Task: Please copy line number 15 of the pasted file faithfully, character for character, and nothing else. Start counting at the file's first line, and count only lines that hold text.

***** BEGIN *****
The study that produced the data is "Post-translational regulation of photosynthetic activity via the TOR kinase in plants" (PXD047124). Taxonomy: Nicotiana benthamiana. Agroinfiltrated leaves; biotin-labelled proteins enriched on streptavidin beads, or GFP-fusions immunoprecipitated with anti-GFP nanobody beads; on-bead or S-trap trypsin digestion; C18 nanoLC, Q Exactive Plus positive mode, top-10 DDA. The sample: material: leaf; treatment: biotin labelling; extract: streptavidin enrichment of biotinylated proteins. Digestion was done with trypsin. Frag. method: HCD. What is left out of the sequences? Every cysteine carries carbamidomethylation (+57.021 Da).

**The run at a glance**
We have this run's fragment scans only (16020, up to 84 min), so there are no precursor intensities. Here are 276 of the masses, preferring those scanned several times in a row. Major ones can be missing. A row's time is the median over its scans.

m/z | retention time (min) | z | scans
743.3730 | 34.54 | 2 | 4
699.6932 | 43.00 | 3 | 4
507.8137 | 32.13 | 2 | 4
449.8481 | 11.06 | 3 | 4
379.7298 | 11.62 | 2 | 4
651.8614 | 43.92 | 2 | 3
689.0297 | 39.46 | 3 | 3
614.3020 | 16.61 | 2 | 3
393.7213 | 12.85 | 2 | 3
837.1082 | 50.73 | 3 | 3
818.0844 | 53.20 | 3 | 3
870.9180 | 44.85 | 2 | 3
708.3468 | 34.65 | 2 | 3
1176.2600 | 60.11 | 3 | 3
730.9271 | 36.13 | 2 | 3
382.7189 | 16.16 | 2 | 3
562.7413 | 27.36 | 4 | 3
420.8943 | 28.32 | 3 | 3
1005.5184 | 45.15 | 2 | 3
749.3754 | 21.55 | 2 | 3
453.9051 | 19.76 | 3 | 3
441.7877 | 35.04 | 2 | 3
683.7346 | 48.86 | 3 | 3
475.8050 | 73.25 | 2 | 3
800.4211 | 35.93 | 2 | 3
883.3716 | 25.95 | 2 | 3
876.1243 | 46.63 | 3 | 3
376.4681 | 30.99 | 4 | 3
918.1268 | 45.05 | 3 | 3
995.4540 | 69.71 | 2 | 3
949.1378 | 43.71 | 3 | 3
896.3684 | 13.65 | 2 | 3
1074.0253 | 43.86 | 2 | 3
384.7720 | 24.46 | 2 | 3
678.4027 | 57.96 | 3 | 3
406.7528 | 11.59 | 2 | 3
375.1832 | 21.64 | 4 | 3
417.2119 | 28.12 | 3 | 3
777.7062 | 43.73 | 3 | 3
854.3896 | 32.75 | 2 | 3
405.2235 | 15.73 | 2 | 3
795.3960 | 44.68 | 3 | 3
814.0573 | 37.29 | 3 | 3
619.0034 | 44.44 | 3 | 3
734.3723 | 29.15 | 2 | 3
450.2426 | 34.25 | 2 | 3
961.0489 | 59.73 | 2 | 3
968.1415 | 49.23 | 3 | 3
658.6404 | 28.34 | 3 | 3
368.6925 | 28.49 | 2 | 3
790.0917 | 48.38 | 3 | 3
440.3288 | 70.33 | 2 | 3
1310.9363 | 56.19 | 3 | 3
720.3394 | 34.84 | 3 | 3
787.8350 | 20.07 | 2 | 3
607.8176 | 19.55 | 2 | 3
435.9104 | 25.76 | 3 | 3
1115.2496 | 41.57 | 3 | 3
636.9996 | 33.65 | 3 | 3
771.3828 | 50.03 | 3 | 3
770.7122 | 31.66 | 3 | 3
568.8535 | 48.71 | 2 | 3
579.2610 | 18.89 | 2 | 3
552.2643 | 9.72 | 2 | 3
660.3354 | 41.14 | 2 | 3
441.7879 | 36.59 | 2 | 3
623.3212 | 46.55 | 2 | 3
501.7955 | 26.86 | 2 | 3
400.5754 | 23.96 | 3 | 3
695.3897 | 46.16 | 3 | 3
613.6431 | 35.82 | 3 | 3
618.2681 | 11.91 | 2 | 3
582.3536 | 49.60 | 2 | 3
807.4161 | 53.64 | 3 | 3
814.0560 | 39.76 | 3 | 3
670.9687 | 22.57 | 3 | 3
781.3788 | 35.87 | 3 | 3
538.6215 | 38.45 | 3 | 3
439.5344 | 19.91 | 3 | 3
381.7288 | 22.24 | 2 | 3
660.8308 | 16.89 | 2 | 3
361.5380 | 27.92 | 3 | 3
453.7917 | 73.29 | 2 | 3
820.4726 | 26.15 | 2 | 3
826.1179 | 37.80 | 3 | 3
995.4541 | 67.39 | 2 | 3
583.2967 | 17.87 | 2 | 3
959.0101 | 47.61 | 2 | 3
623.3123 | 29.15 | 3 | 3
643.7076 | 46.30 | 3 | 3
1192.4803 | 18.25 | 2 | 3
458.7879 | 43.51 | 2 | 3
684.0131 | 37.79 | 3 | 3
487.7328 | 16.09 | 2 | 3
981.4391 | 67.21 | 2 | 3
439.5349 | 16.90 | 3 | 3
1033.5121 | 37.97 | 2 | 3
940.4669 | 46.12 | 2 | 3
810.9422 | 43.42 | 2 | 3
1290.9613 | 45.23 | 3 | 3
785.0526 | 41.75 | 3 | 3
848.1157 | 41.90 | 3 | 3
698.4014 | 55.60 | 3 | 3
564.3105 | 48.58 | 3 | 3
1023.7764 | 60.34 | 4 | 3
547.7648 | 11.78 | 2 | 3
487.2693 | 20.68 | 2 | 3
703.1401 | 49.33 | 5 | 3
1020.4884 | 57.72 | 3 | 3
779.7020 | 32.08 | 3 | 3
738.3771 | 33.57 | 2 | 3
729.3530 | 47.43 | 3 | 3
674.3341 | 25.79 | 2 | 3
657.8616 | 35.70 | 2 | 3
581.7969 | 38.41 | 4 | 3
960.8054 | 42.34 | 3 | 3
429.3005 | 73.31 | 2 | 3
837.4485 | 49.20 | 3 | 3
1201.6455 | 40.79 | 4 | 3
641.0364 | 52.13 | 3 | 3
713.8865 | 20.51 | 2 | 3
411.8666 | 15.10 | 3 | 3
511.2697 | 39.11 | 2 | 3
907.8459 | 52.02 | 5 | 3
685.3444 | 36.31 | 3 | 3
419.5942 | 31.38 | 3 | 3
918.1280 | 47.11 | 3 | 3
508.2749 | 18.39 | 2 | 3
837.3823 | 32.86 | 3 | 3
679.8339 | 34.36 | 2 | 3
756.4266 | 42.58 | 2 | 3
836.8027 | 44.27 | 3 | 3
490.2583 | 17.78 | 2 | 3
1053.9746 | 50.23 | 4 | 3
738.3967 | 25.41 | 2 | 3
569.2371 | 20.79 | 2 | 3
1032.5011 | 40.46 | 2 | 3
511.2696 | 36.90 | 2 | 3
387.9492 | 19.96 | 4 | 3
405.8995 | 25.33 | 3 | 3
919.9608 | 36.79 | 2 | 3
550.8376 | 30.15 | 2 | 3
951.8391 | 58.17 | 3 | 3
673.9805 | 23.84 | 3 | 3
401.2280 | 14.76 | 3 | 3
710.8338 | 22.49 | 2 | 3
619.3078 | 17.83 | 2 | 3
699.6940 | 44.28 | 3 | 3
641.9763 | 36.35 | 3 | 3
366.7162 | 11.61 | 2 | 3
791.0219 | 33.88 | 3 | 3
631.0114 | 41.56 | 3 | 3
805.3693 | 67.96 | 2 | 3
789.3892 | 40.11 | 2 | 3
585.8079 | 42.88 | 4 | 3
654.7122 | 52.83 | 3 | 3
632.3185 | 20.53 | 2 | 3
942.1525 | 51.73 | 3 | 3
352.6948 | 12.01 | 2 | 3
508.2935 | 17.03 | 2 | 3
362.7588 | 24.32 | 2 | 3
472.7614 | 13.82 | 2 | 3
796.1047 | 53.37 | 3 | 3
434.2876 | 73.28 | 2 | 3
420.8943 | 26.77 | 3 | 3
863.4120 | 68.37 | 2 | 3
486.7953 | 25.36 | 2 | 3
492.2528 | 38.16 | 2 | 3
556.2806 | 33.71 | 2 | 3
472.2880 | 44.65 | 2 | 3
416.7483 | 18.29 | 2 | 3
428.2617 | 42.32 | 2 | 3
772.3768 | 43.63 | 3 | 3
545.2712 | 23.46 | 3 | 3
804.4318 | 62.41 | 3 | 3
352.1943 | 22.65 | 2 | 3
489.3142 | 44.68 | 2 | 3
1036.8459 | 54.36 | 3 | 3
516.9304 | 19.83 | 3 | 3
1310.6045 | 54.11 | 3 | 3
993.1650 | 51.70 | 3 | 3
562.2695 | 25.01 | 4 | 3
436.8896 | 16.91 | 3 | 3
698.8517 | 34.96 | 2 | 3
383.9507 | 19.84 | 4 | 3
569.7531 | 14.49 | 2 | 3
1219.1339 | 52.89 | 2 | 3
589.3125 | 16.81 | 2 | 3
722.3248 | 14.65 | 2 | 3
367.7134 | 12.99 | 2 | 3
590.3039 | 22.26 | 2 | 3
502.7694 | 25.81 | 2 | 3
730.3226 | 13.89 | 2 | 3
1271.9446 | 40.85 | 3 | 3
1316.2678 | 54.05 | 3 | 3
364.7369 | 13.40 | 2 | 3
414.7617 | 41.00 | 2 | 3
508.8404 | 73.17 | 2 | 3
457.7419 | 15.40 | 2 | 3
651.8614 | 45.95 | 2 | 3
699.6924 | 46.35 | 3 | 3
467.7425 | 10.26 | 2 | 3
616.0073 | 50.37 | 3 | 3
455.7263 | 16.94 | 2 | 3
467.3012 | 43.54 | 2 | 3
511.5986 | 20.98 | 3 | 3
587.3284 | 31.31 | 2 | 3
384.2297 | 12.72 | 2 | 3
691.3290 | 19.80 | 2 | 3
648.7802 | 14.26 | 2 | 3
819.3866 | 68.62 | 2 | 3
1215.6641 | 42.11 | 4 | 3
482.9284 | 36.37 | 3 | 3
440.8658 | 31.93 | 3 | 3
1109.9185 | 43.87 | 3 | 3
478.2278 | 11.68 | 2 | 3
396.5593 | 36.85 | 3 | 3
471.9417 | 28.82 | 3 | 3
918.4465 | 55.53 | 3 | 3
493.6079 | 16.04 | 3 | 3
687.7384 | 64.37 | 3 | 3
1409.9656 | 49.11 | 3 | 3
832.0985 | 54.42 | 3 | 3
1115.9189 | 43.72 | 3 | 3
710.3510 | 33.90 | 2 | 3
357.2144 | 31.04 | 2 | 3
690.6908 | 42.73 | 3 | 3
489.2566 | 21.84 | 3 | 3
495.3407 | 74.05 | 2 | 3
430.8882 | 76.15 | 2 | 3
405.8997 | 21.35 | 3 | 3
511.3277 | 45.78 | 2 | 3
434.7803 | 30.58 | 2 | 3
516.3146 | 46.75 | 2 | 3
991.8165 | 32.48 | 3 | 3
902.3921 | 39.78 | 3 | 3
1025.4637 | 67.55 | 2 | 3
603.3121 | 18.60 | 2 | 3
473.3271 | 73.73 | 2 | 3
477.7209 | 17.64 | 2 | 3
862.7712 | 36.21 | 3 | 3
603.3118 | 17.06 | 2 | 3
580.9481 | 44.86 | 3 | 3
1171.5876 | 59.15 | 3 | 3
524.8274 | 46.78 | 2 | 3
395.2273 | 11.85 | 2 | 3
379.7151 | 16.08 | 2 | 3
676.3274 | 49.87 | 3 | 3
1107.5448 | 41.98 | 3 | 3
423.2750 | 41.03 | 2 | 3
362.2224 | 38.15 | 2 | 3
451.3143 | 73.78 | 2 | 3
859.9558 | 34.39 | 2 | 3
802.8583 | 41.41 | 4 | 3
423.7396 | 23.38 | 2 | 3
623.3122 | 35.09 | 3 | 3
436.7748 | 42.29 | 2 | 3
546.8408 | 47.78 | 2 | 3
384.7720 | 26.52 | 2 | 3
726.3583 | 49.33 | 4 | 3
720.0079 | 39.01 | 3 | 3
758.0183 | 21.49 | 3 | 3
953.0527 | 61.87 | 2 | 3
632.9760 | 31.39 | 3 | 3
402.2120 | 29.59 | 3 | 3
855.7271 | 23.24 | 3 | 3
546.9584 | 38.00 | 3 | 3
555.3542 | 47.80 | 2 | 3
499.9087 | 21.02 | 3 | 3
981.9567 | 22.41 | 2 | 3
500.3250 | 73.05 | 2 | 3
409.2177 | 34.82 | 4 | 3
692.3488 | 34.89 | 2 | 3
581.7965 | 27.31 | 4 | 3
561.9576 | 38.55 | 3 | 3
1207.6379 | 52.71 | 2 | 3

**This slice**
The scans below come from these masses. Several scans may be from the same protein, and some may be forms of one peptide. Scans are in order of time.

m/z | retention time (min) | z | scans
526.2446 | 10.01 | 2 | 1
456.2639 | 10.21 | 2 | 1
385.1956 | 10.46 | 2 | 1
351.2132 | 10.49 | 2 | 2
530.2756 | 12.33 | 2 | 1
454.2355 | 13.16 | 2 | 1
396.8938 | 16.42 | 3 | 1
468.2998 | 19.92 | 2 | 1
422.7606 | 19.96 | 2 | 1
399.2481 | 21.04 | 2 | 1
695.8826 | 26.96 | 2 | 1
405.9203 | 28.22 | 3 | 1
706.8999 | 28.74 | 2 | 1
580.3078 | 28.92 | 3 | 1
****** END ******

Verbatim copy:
818.0844 | 53.20 | 3 | 3